When the earning yield is significantly more than the yield from AAA rated corporate bonds or government securities, the shareholders as a group are earning better returns from business as compared to the prevailing interest rate. If the earnings are expected to grow from this point on, the stock should attract buying interest. In that respect, earning yield is an important support level.

Book Value: Things start getting interesting for value investors the day a stock dips below its book value. Book value is the value at which an asset is carried on thebalance sheet. In other words, the cost of an asset minus accumulated depreciation. It must be remembered that book value is an accounting notion. The actual replacement value of the assets depends solely on their capability to generate returns. For instance, the intrinsic value of Hindustan Lever is significantly higher than its book value of 6.6 Rs per share. This is because the book value doesn’t reflect the value of the intangibles like brands and intellectual property. On the other hand, the real value of Enron’s Dabhol power plant would be significantly less than its book value. Despite all these nuances, the book value is an important support level.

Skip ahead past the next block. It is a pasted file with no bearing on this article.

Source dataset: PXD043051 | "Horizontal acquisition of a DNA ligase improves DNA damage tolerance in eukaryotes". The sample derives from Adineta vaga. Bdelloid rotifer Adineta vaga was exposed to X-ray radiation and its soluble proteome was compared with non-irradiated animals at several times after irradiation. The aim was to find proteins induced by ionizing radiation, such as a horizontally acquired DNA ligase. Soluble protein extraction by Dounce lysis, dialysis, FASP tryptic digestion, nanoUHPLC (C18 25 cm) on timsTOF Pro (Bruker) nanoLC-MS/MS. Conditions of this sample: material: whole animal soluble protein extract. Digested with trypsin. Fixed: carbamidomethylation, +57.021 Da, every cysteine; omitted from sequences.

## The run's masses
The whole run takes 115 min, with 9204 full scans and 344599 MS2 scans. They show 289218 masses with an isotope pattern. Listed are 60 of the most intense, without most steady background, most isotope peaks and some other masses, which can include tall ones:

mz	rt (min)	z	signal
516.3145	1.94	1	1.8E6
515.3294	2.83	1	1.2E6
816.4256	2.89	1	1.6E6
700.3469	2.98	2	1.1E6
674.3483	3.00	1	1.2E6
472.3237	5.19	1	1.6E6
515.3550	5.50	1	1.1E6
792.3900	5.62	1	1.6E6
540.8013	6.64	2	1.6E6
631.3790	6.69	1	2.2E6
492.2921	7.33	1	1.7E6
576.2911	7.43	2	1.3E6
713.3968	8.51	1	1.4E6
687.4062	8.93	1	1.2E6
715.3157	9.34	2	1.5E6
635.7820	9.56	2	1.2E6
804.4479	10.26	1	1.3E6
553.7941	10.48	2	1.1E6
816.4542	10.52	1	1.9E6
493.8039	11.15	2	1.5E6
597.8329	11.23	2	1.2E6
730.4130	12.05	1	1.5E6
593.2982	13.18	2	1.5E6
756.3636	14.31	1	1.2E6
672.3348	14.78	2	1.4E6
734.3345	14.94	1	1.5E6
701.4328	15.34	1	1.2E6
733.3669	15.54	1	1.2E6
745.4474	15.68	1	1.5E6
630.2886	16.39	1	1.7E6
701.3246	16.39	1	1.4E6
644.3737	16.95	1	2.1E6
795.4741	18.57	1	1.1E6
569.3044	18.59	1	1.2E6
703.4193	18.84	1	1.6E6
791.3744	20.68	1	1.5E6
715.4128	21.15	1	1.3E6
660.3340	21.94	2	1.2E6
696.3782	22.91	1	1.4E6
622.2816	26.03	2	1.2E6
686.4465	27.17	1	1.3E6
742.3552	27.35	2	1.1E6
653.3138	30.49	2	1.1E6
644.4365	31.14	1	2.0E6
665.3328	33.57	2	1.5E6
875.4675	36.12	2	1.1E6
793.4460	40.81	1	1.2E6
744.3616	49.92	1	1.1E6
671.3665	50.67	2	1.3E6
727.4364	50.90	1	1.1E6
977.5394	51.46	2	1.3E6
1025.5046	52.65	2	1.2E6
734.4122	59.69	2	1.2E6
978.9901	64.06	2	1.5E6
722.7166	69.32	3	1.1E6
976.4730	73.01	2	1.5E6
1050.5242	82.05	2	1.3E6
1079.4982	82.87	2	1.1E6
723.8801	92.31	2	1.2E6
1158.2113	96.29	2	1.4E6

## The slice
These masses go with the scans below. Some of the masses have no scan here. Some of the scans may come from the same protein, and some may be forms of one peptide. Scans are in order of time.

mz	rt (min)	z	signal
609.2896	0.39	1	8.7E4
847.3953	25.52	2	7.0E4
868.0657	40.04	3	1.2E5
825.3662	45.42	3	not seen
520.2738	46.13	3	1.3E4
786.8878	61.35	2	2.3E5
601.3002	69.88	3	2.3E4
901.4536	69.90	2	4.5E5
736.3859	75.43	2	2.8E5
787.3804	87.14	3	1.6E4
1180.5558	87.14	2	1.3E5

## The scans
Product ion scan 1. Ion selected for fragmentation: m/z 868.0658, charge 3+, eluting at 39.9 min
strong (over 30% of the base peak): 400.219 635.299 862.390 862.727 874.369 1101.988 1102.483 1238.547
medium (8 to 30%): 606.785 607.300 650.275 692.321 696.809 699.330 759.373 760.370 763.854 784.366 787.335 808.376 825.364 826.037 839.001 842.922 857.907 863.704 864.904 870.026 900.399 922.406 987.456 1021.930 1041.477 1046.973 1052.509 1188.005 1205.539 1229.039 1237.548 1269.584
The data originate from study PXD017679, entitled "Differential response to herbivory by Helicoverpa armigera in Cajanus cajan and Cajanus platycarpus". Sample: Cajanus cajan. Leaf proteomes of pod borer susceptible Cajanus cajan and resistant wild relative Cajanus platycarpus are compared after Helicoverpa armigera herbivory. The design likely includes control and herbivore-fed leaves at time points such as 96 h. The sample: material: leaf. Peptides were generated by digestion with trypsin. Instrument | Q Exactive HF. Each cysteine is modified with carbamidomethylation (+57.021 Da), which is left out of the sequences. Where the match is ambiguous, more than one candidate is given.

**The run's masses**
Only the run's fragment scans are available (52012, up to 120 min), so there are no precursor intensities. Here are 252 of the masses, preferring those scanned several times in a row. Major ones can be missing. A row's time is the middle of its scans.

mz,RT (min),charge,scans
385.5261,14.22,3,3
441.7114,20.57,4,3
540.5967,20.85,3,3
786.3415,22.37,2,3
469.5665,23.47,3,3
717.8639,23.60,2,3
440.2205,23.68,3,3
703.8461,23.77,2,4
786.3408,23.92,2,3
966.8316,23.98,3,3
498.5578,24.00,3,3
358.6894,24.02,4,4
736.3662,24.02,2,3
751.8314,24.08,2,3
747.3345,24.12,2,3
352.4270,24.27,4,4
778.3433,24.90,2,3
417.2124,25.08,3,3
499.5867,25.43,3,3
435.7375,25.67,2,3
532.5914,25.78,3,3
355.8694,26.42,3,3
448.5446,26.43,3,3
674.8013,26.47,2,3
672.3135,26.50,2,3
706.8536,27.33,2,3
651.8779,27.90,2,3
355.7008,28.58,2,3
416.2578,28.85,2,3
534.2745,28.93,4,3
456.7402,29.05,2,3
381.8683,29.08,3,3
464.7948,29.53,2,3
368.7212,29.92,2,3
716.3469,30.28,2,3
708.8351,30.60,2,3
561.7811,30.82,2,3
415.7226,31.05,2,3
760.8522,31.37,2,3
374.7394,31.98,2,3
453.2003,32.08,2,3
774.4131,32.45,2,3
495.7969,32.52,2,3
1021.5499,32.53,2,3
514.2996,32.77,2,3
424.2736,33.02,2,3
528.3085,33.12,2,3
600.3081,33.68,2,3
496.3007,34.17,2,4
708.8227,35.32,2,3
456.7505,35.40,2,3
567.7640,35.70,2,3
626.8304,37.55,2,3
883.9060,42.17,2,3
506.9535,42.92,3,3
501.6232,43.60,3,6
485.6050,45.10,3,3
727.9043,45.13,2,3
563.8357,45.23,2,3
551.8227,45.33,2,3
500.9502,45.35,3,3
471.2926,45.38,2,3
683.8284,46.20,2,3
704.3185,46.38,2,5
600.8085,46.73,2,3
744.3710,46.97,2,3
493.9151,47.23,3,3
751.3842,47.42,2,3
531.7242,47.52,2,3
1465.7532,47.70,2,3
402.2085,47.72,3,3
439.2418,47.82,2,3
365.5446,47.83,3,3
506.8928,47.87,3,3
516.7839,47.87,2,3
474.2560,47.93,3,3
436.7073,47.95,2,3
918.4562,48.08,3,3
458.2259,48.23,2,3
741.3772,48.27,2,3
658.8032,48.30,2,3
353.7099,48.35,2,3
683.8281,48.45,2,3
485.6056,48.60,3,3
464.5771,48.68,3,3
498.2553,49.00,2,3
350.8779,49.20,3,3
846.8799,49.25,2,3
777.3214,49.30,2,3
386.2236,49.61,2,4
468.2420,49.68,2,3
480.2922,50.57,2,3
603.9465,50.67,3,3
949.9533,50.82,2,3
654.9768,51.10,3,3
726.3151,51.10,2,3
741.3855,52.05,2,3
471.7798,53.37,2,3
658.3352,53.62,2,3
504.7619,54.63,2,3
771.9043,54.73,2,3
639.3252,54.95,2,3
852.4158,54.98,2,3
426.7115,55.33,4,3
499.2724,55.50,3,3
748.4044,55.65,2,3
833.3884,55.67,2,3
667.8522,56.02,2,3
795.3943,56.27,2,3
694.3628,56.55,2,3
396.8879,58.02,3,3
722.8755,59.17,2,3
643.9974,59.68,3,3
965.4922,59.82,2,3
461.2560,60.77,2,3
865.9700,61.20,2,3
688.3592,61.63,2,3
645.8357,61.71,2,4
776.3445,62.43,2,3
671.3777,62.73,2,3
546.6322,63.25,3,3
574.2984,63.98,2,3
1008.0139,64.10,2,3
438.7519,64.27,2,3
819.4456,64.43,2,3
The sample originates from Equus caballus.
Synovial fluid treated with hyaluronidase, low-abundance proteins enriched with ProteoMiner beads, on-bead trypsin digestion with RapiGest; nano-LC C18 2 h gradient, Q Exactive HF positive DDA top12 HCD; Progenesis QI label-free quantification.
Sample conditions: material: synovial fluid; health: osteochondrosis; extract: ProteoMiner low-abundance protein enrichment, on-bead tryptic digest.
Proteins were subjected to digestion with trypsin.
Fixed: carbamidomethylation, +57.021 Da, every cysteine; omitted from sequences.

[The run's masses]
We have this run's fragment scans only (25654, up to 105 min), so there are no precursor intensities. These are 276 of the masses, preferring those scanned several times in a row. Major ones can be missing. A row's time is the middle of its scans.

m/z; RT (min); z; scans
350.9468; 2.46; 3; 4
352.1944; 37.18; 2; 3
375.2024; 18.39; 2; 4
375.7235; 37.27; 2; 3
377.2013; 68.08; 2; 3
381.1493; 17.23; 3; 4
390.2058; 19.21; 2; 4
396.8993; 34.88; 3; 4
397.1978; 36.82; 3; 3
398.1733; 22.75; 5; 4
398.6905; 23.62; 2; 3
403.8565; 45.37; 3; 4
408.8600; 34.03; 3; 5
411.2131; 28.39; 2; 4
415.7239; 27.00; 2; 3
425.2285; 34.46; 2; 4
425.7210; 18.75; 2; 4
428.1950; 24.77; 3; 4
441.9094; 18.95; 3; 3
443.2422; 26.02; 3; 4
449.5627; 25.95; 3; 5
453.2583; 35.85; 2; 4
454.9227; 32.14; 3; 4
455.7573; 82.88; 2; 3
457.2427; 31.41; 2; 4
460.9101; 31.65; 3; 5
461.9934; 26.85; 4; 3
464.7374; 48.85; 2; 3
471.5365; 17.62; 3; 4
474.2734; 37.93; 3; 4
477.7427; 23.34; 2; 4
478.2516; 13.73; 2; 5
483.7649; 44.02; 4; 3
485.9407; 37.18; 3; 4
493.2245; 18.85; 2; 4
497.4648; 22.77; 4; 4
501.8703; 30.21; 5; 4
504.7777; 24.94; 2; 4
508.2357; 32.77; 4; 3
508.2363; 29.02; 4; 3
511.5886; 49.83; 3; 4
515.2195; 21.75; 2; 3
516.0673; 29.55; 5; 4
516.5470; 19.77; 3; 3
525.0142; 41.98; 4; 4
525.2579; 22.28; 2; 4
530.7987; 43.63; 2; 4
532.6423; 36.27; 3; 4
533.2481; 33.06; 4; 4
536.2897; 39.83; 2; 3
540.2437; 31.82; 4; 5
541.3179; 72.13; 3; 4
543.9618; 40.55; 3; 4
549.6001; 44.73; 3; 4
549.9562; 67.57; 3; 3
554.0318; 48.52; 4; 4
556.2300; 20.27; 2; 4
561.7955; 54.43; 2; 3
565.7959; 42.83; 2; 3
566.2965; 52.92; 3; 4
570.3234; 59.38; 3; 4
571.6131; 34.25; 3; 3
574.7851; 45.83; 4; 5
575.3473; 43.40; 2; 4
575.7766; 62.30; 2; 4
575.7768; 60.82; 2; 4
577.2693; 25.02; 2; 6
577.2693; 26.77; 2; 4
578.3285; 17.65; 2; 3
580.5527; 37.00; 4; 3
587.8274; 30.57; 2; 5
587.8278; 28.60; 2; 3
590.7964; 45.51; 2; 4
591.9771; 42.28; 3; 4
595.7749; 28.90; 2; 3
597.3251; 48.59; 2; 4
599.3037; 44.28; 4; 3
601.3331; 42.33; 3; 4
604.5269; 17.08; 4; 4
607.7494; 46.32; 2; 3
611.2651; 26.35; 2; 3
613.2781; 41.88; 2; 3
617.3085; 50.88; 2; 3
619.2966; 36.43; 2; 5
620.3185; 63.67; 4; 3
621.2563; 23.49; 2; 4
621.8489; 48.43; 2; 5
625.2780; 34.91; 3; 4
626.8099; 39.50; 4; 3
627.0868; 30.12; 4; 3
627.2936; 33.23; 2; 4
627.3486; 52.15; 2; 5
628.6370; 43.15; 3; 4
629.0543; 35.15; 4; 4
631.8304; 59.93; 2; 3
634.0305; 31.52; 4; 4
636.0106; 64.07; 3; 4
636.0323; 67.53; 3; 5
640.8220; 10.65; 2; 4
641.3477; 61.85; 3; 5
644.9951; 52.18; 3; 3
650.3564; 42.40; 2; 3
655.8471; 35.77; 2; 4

If you buy at book value and the company is able to generate returns at least few percentage points above the interest rates, your chances of losing money on the stock become quite low.

Dividend Yield: Although in the last few decades the importance of dividend yield has declined, it remains an important support level. The companies, by convention, try to maintain or grow the dividend payout. This ensures that a company will distribute only that part of its profits, which it thinks can be distributed without affecting growth and financial stability. This makes dividend yield an important criteria. I bought Wyeth Ltd at 430 in January 2008 when the Sensex was above 16000. In September, the stock gave me Rs 30 in dividend. Today when the markets have fallen by almost 50%, the stock still quotes at Rs 420. Even if the price goes down from here, I can keep holding the stock because it gives me a dividend yield quite close of the returns from fixed deposits.